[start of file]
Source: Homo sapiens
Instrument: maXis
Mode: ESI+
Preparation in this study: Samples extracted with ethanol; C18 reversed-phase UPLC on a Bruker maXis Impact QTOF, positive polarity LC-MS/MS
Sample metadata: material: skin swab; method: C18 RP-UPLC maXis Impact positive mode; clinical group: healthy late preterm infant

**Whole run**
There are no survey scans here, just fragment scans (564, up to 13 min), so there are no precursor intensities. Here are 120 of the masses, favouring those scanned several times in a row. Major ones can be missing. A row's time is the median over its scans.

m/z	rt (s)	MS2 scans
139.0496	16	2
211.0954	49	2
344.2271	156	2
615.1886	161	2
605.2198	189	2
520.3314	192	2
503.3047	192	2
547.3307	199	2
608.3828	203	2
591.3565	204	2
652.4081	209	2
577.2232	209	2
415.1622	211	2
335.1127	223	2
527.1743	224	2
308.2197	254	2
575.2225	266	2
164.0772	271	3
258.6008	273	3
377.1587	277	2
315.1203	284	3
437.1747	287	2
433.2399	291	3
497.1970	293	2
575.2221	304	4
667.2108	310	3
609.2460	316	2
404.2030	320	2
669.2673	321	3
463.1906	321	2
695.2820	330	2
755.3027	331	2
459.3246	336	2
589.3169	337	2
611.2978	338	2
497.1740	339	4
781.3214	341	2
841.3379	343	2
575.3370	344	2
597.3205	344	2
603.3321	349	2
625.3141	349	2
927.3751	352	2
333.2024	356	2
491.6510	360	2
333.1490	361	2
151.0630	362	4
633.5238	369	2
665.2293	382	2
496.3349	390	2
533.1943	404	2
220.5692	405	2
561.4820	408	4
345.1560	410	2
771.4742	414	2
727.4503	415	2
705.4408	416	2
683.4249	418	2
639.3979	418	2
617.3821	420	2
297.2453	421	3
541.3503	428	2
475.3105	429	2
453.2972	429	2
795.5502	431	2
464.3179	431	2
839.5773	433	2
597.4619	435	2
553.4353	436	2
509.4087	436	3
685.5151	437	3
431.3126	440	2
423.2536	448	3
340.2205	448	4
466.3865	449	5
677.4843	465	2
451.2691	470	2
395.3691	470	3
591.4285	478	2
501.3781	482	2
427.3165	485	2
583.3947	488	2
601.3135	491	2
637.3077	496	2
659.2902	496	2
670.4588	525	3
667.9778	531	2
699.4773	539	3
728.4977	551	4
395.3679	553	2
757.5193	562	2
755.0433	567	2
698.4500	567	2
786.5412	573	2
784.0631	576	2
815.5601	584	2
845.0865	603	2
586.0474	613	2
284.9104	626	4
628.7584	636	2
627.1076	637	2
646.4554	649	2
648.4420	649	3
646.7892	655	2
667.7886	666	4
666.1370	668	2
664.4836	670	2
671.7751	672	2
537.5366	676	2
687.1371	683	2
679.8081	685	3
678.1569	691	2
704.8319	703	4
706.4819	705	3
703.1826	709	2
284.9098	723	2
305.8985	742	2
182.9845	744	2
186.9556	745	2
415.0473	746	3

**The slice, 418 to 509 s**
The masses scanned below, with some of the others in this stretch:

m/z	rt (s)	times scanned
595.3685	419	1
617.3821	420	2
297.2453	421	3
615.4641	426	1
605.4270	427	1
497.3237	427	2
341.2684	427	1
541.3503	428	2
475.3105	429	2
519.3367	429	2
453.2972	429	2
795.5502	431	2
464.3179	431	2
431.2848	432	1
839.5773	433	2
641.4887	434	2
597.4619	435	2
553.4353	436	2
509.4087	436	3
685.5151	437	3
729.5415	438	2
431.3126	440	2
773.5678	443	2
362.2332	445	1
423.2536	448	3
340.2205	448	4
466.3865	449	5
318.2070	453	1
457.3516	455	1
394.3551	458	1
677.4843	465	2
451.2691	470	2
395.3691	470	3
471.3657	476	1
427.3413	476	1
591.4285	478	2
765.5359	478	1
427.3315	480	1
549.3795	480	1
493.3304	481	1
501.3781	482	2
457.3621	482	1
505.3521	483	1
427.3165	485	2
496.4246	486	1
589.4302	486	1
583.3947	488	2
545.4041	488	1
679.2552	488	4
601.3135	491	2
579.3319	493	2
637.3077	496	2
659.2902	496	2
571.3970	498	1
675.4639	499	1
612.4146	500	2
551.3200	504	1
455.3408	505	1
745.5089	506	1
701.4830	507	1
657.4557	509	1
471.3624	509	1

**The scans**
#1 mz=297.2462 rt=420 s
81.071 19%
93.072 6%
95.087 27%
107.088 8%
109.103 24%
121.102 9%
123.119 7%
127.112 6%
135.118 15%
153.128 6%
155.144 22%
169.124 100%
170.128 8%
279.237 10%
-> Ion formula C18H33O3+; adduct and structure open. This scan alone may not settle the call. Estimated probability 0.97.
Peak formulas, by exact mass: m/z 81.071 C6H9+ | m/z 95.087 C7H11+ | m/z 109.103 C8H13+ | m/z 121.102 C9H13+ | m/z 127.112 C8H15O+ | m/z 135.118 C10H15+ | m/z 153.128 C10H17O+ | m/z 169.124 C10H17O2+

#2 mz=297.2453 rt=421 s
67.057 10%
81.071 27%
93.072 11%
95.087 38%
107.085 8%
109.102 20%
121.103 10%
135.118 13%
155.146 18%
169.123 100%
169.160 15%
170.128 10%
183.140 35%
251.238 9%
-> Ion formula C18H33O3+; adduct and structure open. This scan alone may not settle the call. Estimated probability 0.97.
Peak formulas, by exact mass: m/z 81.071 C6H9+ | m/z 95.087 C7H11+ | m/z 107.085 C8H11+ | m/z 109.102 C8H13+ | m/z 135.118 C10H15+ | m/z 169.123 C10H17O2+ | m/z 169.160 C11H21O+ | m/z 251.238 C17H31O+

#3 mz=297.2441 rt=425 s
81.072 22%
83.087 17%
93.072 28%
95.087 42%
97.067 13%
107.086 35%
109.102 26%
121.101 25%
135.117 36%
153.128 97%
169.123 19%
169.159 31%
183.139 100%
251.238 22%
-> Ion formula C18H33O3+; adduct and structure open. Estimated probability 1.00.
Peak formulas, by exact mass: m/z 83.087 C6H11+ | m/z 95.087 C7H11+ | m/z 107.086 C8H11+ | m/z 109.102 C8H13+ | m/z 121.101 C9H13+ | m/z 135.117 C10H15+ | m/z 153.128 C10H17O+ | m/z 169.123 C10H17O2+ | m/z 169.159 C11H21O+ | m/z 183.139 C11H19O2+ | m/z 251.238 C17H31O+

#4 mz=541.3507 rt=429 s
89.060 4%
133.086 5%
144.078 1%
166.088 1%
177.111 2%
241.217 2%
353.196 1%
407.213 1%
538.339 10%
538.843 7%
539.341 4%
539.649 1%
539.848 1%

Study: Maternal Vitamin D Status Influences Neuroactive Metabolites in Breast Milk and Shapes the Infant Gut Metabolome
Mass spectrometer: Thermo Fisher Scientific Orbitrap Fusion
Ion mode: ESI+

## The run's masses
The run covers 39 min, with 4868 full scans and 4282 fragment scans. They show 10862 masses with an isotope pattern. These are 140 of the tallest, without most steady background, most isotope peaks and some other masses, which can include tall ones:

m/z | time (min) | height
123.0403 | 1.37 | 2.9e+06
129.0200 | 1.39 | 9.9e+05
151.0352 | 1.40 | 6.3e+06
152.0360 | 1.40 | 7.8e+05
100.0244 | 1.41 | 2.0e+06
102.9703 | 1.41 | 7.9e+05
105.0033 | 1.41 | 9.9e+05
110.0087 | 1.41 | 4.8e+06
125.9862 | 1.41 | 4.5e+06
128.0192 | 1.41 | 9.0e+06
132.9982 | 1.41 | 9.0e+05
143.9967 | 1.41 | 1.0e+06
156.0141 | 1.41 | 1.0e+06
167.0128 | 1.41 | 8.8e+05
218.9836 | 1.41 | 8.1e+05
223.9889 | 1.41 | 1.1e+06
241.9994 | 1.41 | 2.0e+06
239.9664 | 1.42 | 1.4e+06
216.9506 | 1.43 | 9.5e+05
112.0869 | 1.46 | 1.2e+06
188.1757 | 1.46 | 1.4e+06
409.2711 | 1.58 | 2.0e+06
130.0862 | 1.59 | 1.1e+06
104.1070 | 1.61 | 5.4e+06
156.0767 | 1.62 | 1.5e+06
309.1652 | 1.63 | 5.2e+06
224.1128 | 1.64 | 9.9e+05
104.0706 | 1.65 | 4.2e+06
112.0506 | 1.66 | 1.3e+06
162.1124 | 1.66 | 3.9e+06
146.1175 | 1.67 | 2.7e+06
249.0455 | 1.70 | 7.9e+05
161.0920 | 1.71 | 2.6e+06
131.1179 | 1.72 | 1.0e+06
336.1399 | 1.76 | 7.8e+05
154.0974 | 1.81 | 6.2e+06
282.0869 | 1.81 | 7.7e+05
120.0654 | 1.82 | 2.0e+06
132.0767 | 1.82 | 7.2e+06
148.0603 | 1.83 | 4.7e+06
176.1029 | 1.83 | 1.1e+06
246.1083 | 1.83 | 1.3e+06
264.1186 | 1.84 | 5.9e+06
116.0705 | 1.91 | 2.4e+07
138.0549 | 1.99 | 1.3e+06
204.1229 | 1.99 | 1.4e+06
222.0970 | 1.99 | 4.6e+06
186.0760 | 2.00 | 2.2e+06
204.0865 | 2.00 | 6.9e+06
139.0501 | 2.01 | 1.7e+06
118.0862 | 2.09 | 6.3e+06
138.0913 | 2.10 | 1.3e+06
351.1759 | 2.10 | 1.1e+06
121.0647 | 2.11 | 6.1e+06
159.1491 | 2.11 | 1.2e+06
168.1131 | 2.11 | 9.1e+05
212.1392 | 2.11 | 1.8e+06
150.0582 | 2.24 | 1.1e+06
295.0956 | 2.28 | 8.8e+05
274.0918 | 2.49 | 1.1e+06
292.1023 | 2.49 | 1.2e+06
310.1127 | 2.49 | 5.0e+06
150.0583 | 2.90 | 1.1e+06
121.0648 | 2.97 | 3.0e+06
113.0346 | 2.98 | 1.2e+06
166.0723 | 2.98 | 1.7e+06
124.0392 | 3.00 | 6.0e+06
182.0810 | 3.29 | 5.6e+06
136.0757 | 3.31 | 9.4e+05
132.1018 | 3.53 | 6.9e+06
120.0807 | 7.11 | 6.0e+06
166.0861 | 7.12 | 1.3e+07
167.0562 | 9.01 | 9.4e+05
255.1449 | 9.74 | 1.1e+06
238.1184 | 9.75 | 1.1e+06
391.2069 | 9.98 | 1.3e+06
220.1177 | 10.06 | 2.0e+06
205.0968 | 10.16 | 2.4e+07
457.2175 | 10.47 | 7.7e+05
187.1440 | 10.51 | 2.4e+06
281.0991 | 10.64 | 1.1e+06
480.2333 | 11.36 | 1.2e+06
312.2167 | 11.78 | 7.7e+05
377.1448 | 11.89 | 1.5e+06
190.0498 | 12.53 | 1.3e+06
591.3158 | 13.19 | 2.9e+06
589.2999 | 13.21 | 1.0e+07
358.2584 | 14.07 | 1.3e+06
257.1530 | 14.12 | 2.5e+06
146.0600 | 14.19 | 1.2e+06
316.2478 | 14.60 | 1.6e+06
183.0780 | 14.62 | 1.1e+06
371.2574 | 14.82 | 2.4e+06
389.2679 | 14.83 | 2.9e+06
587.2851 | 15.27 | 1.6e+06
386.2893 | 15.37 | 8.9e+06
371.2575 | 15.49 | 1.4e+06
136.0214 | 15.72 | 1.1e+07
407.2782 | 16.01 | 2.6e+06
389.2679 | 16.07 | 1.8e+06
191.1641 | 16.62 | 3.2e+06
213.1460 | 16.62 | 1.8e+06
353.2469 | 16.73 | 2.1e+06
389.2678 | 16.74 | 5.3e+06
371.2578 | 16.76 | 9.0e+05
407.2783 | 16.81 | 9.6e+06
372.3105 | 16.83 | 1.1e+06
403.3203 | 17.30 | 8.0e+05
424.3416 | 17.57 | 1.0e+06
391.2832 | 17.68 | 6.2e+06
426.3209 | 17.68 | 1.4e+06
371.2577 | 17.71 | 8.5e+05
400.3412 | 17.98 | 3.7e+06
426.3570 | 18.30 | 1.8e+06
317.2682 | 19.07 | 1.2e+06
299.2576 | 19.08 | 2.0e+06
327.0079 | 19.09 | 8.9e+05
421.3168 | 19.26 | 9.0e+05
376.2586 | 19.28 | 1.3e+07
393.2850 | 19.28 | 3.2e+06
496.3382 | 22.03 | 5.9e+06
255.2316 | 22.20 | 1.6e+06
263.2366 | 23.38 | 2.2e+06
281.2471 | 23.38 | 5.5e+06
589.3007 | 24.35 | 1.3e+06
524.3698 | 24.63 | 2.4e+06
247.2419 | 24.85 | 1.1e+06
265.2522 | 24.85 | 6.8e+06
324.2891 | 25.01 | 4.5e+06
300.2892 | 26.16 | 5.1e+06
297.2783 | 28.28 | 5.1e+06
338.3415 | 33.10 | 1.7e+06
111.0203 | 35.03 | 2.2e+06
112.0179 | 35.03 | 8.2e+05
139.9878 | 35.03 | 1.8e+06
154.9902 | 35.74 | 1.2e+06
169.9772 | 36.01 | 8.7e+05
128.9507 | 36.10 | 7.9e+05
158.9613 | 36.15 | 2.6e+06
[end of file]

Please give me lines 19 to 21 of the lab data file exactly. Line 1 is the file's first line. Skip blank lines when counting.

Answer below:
652.4081	209	2
577.2232	209	2
415.1622	211	2